I recently played a round with a friend in his early 70s who said he’s anxious to turn 80. Seems his club has a “rule of 90”—he can’t play tournaments from the forward tees until the sum of his age and handicap total at least 90—and he’s desperate to gain the additional yardage.
Which is just further proof of something I’ve been thinking—and banking on—for years: Unlike almost everything else, golf gets better as we get older.
I’m not talking about the Tour pros, although it’s hard not to envy the players on the Champions Tour (that’s what they’re calling it now, right? My memory is older, too): Golf has gotten better for them merely by still being available to them. But for us “real” golfers, aging as we keep playing hasn’t only brought wisdom, patience, experience, and some tolerance, it’s also gifted us with an entirely new set of skills.
True, one of them is not distance. But once I realized that I wasn’t able to hit it long I gave up trying to and found accuracy. Less yardage has also meant more short game, which has many advantages: Pitching and chipping are far less taxing on my creaking body, and are more fun to practice. (Although I refuse to say, yet, that working on my short game means my driver.)
As for technique, I’d been hoping that an aging body would force me to slow my swing, something I was never able to do despite years of lessons. Indeed, my swing has not only gotten slower, it’s gotten shorter, another plus.
Speaking of lessons, it was only in the last few years that I was able to swallow my pride, shut my mouth, and open my ears, all of which allowed me to find a pro I could connect with. The basis of everything he’s taught me—resulting in the best, most consistent golf of my life—is my body’s chronic inability to make the classic in-square-in swing I was chasing for decades. Once he told me to strive for effective rather than ideal, my results and outlook improved.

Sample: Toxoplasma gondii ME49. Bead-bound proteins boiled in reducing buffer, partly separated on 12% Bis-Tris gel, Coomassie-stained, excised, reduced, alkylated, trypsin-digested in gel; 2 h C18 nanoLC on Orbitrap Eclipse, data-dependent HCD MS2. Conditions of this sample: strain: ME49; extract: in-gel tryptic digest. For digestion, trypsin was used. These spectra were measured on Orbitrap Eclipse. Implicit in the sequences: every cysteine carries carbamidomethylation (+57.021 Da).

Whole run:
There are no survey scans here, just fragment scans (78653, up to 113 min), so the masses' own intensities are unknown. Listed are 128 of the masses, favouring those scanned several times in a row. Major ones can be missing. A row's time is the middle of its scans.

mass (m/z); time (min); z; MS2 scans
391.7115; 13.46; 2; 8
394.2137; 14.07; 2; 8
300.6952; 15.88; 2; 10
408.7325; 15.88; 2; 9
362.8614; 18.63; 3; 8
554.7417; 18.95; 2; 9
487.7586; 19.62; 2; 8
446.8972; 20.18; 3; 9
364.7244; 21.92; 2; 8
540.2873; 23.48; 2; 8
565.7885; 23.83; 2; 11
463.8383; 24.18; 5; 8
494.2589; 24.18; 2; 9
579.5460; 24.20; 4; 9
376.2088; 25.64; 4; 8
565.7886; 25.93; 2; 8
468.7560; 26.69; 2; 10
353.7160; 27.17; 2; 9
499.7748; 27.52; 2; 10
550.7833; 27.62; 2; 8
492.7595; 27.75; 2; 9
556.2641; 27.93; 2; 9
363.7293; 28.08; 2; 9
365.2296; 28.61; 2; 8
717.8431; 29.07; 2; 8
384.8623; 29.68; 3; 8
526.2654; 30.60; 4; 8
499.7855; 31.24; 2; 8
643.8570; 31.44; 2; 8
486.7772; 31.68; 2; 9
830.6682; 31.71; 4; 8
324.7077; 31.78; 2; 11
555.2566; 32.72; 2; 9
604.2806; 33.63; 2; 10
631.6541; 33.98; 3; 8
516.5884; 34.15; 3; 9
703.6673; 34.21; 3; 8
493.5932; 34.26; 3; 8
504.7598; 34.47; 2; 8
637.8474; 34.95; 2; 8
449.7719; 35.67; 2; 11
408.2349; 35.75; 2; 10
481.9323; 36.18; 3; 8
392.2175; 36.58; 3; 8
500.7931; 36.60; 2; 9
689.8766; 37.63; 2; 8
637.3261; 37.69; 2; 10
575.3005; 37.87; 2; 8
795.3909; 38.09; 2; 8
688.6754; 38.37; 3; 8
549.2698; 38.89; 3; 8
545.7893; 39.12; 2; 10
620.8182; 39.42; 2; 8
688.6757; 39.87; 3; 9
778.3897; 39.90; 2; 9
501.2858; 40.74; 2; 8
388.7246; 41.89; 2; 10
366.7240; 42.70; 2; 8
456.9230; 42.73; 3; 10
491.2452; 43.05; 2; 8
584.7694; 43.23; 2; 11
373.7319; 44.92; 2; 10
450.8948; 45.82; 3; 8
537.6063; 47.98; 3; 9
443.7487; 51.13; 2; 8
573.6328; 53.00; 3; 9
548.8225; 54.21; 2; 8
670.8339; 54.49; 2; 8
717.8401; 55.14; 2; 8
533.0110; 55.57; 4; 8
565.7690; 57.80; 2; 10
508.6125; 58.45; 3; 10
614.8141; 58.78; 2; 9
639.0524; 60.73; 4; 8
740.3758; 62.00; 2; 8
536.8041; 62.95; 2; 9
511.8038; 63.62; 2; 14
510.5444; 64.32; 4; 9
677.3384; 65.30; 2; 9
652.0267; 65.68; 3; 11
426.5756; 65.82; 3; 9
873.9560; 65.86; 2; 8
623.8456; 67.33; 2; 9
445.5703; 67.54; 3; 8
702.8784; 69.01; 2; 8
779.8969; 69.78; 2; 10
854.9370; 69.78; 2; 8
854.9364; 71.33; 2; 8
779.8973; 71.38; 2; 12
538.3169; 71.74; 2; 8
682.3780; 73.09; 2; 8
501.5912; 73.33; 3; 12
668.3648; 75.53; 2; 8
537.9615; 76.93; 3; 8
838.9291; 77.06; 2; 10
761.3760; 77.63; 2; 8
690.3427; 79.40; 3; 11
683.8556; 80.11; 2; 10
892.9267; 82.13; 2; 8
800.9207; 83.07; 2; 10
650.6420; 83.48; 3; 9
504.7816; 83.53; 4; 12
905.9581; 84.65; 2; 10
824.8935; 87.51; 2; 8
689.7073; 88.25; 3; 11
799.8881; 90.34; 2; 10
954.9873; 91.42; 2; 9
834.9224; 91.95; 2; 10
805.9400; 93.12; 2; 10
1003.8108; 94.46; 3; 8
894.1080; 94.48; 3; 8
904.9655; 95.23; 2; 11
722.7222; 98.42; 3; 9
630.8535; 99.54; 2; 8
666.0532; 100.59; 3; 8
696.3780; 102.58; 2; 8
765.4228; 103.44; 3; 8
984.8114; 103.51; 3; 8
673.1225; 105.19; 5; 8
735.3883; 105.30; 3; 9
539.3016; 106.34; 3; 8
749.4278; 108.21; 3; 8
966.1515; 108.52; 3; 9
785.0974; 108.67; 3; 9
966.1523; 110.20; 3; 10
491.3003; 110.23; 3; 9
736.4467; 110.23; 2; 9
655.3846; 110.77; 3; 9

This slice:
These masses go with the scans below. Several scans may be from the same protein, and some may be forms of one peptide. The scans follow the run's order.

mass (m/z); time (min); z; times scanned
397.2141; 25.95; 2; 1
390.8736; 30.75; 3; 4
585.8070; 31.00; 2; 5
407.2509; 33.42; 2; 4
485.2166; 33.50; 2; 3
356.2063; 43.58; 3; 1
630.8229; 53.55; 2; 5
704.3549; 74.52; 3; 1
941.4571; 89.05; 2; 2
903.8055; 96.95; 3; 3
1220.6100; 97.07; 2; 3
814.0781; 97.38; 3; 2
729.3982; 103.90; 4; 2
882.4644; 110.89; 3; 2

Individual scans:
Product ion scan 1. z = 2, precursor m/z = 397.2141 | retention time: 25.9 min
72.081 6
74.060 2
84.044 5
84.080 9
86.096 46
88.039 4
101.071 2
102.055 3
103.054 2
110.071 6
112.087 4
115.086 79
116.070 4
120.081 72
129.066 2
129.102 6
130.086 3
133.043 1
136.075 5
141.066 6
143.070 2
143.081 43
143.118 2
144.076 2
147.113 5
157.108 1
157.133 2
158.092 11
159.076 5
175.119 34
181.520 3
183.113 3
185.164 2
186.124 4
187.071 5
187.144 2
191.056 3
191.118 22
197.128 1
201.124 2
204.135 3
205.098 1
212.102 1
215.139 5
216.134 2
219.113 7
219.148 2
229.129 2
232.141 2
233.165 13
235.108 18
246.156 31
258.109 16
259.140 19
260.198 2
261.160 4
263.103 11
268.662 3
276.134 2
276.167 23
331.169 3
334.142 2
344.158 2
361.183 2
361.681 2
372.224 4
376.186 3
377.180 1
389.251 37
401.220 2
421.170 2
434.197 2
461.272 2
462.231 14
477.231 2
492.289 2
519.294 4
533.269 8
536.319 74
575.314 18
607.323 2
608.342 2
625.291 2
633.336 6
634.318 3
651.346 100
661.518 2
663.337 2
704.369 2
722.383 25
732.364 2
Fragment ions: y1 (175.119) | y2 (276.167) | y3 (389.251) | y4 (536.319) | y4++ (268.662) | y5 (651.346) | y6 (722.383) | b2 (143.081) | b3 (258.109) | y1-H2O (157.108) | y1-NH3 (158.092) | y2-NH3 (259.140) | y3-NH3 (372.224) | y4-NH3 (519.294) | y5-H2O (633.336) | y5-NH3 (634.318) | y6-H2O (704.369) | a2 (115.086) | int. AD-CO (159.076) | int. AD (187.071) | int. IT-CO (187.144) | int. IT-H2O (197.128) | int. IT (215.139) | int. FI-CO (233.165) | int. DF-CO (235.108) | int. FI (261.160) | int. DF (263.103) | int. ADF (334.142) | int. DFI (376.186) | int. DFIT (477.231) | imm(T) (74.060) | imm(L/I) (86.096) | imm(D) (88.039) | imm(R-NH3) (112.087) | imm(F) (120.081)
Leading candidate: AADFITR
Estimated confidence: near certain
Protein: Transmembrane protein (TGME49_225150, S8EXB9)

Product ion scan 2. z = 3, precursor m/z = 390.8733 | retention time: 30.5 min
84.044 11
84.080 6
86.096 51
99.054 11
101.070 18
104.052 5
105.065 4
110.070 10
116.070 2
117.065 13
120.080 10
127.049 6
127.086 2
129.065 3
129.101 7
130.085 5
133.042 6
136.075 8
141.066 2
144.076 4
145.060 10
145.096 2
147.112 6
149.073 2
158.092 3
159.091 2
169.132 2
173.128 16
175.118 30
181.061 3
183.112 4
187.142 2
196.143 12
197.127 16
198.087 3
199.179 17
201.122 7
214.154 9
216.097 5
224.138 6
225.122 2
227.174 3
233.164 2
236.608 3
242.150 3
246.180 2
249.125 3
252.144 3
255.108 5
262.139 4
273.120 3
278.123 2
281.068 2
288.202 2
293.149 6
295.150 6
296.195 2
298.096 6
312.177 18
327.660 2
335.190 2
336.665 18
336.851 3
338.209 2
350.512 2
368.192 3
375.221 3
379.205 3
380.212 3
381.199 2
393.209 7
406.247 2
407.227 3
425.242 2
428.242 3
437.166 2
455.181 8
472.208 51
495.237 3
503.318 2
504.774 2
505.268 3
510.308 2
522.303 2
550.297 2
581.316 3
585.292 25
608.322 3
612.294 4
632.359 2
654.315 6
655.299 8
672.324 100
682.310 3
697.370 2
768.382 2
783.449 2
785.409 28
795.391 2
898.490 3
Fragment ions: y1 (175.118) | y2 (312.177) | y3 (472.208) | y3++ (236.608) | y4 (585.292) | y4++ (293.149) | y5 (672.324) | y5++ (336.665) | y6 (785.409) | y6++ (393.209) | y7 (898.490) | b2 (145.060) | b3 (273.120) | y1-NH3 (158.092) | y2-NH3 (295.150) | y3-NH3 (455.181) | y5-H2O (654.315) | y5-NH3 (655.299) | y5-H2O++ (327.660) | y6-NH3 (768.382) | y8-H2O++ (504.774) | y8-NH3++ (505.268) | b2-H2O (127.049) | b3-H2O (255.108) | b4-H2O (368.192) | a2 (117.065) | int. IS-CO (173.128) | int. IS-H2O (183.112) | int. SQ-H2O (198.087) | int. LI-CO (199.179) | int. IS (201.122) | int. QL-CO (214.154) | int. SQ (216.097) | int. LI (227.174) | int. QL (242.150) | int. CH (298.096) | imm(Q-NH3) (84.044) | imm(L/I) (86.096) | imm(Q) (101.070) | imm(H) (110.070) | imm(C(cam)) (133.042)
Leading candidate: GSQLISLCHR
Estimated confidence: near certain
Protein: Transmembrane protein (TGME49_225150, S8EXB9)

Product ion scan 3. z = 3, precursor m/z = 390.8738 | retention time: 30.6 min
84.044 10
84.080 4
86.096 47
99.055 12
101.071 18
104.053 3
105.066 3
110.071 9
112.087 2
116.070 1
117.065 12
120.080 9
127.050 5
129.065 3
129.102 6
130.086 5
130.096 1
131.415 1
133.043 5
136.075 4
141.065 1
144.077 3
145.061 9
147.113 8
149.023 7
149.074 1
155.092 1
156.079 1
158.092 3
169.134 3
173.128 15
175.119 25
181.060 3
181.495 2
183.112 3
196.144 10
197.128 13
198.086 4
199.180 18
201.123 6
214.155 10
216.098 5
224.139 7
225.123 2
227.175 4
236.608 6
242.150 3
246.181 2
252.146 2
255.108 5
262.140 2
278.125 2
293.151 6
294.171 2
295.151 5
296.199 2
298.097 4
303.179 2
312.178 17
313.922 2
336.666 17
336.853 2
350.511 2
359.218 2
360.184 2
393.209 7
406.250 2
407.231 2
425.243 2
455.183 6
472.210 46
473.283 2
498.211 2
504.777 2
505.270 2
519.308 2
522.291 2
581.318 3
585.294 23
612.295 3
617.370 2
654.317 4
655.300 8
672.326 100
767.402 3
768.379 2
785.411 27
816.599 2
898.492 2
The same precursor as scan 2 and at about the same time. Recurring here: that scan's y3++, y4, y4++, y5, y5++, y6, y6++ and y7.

And I’ve noticed other reasons that age is the golfer’s friend:
There’s no reason to lift your head in an attempt to watch the ball if you can’t see the ball past about 75 yards.
There’s no point grinding over a putt if the grinding is just the sound of your joints.
My opponent says four, I hear five, forget, and write down six.
I know walking is good for me, but carts are our magic carpet.
It’s easy to stay “in the moment” when you’ve forgotten where you just were and can’t remember where you wanted to go.
You don’t have to lie about taking a sick day when you’re really running out to play golf, and there’s no feeling guilty about neglecting the kids.
And maybe the best reason of all, you have more time to play more.
Finally—much as I hate to ever use that word—growing older in golf means living with that gnawing thought in the back of my mind that there are only so many rounds left. Yet I’ve found that to be liberating, forcing me to appreciate the activity, camaraderie, and passion that are unique to this wonderful game.
In golf, getting older truly does mean getting better.